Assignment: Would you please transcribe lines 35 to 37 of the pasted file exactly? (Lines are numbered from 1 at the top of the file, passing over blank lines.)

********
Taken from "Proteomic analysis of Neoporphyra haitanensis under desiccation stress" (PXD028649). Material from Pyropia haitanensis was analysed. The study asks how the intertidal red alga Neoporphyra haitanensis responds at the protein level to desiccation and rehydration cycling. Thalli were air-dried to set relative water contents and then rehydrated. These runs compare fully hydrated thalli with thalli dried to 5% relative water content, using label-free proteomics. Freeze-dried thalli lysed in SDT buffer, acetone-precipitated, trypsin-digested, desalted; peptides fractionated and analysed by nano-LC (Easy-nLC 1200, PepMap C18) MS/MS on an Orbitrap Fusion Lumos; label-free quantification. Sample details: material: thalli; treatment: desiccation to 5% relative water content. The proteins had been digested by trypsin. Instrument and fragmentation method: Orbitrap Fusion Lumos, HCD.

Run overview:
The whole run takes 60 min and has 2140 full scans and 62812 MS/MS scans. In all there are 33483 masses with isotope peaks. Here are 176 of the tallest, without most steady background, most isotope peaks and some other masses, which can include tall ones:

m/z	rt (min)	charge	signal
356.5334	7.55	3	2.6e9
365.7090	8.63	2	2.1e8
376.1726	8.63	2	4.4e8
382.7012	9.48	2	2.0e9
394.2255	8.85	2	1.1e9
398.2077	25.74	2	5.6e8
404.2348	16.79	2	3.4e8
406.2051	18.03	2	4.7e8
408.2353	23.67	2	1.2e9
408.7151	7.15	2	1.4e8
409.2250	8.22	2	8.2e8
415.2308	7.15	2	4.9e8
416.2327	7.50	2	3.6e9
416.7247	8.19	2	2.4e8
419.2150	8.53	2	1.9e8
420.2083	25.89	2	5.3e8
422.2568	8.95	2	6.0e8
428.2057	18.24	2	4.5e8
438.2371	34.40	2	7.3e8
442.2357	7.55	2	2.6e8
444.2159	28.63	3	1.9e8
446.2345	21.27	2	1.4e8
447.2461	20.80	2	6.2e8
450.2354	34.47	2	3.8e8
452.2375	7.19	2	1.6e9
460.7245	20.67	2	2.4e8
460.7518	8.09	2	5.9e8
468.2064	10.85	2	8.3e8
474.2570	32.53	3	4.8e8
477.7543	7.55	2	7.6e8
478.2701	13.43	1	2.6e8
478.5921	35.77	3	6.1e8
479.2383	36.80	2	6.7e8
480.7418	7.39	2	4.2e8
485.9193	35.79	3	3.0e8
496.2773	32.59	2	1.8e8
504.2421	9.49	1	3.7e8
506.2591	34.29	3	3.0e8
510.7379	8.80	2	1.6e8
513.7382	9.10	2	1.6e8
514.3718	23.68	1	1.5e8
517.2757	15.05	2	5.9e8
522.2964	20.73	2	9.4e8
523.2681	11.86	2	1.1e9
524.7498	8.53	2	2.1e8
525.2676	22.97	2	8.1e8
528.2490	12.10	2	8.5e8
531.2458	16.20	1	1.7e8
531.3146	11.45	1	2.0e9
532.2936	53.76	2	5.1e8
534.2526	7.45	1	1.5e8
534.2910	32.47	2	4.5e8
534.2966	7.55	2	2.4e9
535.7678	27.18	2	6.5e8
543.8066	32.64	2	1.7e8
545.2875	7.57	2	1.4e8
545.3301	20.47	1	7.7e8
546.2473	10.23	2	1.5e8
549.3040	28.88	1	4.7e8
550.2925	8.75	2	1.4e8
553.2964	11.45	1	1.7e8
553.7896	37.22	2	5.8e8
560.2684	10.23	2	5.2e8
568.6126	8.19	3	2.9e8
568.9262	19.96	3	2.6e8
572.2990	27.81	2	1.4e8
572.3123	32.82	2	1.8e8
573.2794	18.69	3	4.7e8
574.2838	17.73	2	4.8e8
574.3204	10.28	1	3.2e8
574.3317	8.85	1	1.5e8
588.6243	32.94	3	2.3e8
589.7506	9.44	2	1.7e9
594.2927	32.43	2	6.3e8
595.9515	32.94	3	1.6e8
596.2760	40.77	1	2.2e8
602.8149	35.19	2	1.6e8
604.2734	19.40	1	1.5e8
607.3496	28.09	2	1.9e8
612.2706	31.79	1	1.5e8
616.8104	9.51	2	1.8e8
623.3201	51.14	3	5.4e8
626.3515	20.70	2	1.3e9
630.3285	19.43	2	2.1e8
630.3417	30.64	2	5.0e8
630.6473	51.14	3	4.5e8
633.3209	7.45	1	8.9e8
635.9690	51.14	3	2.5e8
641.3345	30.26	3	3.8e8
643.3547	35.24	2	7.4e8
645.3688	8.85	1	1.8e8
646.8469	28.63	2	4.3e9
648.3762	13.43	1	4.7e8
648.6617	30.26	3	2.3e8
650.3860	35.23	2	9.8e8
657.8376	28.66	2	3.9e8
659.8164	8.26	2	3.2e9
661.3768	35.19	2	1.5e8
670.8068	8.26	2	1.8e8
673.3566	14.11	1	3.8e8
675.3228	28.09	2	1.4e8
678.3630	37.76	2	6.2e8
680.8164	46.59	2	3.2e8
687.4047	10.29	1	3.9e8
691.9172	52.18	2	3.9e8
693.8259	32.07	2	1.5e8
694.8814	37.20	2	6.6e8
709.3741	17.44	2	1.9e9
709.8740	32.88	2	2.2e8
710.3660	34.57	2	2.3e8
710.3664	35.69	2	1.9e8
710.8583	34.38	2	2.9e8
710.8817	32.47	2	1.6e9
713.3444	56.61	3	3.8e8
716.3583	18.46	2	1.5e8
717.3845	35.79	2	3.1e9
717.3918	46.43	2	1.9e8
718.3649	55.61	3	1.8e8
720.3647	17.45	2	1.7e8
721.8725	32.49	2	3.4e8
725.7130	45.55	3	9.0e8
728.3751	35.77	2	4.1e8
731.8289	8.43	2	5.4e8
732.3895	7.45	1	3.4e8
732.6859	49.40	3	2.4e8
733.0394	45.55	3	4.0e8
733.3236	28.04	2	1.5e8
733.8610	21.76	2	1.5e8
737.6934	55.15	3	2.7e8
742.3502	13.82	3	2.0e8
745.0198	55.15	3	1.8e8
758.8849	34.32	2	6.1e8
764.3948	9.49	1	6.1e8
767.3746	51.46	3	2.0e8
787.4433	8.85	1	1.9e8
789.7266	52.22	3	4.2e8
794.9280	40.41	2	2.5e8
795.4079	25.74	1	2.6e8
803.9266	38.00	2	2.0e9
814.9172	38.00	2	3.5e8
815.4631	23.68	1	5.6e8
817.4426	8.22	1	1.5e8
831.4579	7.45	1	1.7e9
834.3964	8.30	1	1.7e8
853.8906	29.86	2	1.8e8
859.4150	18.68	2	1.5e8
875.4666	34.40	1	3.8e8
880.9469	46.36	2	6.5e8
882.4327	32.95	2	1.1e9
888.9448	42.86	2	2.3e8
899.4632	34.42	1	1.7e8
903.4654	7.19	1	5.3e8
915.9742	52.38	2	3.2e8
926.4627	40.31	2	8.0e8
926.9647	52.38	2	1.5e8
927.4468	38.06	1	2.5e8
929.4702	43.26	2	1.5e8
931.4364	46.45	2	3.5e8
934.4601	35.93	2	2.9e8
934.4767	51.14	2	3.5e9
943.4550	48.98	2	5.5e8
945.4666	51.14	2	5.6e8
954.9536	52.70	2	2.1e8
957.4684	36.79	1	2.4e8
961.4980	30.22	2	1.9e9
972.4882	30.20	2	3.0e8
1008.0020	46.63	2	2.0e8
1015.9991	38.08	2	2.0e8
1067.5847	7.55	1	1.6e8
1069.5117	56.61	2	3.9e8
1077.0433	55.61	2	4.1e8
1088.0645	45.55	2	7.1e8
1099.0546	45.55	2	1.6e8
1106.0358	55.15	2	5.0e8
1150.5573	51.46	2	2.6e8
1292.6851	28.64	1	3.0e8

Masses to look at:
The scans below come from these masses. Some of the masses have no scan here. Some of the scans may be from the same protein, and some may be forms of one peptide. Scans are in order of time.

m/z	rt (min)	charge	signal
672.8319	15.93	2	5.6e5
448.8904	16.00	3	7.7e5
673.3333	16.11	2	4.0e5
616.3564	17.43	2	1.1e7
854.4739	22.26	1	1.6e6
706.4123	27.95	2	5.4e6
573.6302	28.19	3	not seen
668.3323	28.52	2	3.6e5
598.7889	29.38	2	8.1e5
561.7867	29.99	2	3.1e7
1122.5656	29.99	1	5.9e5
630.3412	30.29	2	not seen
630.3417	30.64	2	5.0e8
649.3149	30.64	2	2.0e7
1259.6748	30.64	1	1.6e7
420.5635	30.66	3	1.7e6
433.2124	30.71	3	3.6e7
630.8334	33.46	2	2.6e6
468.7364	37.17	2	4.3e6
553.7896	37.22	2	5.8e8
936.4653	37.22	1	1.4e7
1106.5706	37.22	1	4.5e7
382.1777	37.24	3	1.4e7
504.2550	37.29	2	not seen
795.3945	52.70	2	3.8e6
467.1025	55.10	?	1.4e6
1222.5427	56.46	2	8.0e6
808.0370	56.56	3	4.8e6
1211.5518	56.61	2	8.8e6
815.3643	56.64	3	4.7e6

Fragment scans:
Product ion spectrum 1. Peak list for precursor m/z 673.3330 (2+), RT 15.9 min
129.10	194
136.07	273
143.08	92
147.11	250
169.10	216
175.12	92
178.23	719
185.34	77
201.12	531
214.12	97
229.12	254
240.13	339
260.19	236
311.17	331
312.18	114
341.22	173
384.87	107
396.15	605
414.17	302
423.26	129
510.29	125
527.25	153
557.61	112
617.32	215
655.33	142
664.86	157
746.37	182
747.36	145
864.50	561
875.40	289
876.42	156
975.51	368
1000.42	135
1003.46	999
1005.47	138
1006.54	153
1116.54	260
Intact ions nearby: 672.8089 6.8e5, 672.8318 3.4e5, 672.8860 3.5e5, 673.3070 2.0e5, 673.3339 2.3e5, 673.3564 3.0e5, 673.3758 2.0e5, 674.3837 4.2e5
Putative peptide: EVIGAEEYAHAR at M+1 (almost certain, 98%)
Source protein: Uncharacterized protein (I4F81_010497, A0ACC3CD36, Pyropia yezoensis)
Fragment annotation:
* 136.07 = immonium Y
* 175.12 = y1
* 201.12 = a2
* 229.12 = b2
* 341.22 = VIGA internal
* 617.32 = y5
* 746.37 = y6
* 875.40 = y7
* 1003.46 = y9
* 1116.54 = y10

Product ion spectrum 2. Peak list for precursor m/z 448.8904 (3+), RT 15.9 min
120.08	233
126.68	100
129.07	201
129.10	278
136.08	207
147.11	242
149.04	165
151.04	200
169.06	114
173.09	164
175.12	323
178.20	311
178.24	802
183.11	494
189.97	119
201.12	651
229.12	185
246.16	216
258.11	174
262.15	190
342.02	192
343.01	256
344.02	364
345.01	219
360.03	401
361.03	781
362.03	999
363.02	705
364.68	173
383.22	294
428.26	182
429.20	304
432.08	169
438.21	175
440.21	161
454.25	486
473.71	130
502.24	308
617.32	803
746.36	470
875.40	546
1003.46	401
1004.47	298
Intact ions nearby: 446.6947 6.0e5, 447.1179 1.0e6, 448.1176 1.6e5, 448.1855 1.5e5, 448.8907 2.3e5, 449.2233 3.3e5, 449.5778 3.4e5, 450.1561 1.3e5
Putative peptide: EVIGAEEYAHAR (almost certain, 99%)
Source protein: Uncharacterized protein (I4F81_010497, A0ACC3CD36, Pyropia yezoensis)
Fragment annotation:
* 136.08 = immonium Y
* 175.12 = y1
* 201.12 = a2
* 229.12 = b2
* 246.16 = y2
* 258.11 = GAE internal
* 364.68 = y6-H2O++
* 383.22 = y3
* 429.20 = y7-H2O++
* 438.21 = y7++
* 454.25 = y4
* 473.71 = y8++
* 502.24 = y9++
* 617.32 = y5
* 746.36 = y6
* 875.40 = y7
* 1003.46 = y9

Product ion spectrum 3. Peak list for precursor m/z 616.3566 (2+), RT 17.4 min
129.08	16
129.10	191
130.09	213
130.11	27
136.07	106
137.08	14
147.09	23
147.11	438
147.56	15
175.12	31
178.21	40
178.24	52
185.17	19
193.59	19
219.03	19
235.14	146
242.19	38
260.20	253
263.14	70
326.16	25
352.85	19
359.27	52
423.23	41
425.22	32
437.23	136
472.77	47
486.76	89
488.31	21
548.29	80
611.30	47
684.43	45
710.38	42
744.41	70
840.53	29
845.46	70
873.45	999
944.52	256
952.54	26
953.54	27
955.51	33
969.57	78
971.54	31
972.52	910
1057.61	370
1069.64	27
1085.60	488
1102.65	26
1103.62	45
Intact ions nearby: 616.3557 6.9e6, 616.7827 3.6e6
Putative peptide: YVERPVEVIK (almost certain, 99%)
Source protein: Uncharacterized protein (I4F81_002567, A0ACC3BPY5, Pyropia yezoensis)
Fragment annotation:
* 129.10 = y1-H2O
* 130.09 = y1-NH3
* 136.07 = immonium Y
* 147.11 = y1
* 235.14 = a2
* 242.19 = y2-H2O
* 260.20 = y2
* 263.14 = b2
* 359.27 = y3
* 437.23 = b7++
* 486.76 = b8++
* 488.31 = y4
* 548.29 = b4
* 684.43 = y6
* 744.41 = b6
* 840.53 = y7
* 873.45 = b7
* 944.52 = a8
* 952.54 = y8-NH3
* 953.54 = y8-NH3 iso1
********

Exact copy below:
478.2701	13.43	1	2.6e8
478.5921	35.77	3	6.1e8
479.2383	36.80	2	6.7e8